NAM 2022 Session: New light on solar coronal heating: convergence of theory, numerical models, and observations

We invite abstracts for our session at the National Astronomy Meeting 2022:

New light on solar coronal heating: convergence of theory, numerical models, and observations

Since Grotrian (1939) discovered ‘forbidden lines’ of iron in the Sun’s emission spectrum, the question of what sustains the multi-million-degree temperatures in the solar atmosphere has been one of the most significant and enduring questions in solar physics. Most proposed solutions involve a crucial role for the magnetic field. On short, oscillatory timescales, it supports a mixture of waves, which carry energy into the corona that can then dissipate. On longer timescales, it allows the build-up of magnetic energy, which is then explosively released by instabilities and magnetic reconnection. Both can lead to a cascade to shorter length scales, bringing about the onset of plasma and MHD turbulence. All of the micro-physical processes involved on these short length scales are poorly understood. Increasingly sophisticated theories propose new explanations for them. Prominently, magnetic reconnection on the Sun is now far better understood, in terms of the tearing mode, having developed from early concepts of Sweet and Parker. Through the combination of new numerical techniques, growing computational power, and greater insight into the underlying physics, numerical models have similarly advanced. Now, they can study the onset of these processes, and their dynamic, non-linear evolution, with increasing accuracy. Recent, state-of-the-art facilities and instruments, such as DKIST, Solar Orbiter, and the Parker Solar Probe, give a new perspective on the physical processes underway in heating the solar atmosphere. With closer physical proximity and finer optical resolution, they shed new light on the conditions in which these several processes commence, as well as their dynamic and thermodynamic aftermath. Theoretical and numerical conjectures can then be tested and assessed against these results. Therefore, this session will explore coronal heating by magnetohydrodynamic and micro-physical instabilities, standing and propagating waves, and plasma turbulence. Complex behaviours that contribute to coronal heating will be discussed, informed by the latest advances in theory, numerical modelling, and observations. Convergence between these approaches will advance our understanding of the processes that release energy in the atmosphere and maintain coronal temperatures.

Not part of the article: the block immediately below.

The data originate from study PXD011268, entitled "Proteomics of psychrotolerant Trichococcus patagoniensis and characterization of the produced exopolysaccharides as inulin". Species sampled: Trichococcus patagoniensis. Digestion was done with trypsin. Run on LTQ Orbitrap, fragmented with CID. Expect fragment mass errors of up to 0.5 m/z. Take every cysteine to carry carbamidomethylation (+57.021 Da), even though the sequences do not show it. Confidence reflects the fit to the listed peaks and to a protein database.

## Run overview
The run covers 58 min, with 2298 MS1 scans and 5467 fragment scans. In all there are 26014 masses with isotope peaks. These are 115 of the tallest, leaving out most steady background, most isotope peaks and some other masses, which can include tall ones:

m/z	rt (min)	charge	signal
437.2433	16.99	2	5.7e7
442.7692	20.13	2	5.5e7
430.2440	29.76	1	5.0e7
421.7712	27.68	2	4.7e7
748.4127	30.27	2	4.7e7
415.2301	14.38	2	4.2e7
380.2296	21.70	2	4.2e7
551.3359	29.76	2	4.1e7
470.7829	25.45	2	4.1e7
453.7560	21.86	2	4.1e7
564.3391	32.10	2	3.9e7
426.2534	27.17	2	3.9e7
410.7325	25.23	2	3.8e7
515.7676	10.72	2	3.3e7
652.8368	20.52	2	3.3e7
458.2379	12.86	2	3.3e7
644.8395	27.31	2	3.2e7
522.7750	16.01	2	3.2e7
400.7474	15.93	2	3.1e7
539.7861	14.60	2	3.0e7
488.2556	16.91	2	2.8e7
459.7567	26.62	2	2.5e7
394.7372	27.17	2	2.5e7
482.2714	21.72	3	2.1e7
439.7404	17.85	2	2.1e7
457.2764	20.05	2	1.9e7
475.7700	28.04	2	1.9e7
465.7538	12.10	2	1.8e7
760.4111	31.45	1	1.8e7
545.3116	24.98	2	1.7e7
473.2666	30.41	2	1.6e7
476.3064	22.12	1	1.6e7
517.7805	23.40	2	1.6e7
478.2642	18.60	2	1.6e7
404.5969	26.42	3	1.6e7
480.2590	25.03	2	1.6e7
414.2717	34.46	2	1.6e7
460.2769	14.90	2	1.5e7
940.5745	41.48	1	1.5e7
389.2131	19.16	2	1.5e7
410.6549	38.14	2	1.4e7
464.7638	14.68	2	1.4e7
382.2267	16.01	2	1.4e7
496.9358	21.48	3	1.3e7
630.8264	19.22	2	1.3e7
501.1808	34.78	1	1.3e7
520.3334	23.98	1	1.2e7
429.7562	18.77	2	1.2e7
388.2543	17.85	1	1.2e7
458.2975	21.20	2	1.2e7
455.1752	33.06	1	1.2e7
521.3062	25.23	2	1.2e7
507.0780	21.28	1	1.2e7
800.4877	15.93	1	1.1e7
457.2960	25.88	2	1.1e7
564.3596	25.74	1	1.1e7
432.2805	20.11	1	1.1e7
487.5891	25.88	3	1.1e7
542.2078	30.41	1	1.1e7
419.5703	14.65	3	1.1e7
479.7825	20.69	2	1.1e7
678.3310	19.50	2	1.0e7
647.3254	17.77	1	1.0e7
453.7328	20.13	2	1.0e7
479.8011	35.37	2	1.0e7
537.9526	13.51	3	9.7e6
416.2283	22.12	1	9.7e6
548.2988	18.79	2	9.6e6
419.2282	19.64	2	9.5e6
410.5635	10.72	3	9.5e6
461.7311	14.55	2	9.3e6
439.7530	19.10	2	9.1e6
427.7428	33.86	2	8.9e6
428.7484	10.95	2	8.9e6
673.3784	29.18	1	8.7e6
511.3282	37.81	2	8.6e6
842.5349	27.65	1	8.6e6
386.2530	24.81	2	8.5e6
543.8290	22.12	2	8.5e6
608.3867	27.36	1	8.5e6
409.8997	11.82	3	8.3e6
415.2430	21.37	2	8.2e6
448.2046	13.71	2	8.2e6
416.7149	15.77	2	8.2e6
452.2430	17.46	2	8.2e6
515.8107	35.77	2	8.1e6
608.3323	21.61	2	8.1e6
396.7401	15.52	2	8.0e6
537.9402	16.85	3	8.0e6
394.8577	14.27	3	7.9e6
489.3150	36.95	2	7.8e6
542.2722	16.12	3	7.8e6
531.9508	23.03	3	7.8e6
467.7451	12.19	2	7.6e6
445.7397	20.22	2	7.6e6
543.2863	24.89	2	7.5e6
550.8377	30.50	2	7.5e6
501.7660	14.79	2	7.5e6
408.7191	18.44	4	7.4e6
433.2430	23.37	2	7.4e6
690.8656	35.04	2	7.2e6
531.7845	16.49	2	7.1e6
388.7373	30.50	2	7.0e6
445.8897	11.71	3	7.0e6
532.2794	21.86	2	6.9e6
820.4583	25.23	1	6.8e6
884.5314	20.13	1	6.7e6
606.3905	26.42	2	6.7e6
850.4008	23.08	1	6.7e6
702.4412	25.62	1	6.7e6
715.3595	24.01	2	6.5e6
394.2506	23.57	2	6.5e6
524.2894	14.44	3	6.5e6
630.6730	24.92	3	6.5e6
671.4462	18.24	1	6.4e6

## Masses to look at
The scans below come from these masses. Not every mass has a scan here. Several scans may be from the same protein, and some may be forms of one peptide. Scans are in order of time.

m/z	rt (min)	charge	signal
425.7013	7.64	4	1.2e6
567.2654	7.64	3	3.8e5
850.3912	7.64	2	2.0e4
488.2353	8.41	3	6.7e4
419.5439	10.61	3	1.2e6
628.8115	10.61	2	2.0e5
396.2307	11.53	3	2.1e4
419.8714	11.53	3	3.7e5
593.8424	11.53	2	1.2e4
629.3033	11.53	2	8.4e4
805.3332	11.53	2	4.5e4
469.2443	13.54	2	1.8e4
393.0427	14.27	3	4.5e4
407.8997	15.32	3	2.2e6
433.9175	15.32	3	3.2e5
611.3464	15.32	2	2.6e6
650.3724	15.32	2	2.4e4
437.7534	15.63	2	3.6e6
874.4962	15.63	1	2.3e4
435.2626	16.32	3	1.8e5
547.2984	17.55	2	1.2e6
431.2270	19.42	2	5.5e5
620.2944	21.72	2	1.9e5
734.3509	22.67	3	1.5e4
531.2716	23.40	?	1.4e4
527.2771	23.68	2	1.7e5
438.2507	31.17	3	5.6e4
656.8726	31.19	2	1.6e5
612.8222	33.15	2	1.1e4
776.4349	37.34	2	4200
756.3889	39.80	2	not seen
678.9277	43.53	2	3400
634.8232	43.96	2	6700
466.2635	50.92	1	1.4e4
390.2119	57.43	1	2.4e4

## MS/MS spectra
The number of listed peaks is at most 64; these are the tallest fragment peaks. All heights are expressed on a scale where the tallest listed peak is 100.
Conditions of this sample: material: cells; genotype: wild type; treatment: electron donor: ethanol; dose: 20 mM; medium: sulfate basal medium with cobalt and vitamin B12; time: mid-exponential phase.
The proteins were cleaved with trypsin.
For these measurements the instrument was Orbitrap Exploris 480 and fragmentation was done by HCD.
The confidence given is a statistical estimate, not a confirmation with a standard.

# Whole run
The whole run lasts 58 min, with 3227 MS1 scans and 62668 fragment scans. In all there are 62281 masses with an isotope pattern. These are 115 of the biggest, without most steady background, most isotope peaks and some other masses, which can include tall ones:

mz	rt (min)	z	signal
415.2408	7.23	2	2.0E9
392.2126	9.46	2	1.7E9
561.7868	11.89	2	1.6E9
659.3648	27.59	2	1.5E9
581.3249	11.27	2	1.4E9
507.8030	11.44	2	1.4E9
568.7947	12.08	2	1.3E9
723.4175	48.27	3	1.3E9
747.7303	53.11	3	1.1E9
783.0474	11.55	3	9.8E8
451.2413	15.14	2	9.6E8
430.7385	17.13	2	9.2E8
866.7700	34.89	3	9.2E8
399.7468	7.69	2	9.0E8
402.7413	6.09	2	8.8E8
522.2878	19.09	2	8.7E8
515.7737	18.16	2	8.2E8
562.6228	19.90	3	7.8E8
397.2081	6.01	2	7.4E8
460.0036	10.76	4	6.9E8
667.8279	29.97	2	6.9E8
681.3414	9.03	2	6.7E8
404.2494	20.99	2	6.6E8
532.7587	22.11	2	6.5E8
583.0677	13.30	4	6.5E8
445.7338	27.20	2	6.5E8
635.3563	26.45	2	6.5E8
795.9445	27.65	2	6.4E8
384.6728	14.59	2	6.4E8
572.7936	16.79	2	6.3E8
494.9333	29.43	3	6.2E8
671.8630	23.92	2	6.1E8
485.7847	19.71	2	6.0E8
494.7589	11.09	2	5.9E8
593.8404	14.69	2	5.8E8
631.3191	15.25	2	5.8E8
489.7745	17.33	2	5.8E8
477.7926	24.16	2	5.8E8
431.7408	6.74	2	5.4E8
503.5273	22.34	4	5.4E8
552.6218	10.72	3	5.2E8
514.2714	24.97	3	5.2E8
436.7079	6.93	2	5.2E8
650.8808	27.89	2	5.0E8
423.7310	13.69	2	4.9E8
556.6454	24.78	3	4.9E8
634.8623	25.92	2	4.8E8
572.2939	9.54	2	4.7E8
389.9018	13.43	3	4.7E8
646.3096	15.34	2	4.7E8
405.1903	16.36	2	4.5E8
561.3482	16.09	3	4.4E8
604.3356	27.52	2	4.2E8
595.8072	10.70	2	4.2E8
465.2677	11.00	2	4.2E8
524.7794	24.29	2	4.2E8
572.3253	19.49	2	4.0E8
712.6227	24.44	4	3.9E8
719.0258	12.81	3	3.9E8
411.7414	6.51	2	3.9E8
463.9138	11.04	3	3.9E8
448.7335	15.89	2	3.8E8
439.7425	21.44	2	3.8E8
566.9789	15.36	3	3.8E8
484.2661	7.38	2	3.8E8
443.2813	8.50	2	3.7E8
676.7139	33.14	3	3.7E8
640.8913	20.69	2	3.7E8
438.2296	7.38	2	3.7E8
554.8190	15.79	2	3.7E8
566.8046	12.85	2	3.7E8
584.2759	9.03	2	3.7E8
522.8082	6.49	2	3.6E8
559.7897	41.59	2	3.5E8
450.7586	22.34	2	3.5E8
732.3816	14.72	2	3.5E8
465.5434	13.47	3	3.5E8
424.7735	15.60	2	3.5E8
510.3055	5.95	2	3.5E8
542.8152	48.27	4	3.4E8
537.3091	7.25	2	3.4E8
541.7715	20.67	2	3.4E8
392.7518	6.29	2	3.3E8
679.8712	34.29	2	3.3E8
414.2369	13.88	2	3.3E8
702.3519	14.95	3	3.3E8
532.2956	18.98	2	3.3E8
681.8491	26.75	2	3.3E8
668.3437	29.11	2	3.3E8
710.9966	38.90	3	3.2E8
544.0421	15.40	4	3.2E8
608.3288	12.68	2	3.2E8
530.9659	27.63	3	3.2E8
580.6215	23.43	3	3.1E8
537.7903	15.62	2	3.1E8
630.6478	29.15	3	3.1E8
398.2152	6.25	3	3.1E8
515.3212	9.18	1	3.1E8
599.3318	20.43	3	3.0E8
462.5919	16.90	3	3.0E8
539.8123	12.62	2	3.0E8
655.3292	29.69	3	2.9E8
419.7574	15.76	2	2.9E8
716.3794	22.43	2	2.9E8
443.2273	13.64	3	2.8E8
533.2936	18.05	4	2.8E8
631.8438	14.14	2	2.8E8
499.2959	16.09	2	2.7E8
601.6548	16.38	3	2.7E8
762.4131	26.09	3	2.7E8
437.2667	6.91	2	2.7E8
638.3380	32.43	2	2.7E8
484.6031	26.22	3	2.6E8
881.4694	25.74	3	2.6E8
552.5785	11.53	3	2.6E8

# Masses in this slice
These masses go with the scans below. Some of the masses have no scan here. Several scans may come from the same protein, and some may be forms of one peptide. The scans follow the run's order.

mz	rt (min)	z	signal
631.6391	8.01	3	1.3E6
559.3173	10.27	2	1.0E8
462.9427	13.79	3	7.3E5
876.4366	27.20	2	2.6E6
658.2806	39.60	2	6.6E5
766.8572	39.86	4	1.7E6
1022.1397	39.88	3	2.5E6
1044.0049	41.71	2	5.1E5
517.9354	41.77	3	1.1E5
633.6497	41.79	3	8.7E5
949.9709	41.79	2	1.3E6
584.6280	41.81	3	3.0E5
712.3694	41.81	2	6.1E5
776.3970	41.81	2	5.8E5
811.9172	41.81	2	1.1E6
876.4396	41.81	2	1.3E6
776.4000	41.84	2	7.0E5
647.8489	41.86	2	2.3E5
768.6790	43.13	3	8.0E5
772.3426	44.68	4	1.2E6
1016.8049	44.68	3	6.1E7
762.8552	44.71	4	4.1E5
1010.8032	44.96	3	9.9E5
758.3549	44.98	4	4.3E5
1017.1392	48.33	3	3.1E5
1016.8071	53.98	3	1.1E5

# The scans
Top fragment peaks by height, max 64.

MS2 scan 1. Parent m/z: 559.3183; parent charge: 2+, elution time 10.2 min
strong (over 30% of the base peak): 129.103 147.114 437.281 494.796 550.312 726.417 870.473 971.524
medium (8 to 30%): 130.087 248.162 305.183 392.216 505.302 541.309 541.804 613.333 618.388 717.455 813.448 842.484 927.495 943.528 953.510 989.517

Abstract submission:
Deadline for abstracts: 14 April 2022

Kind regards,

Thomas Howson & Jack Reid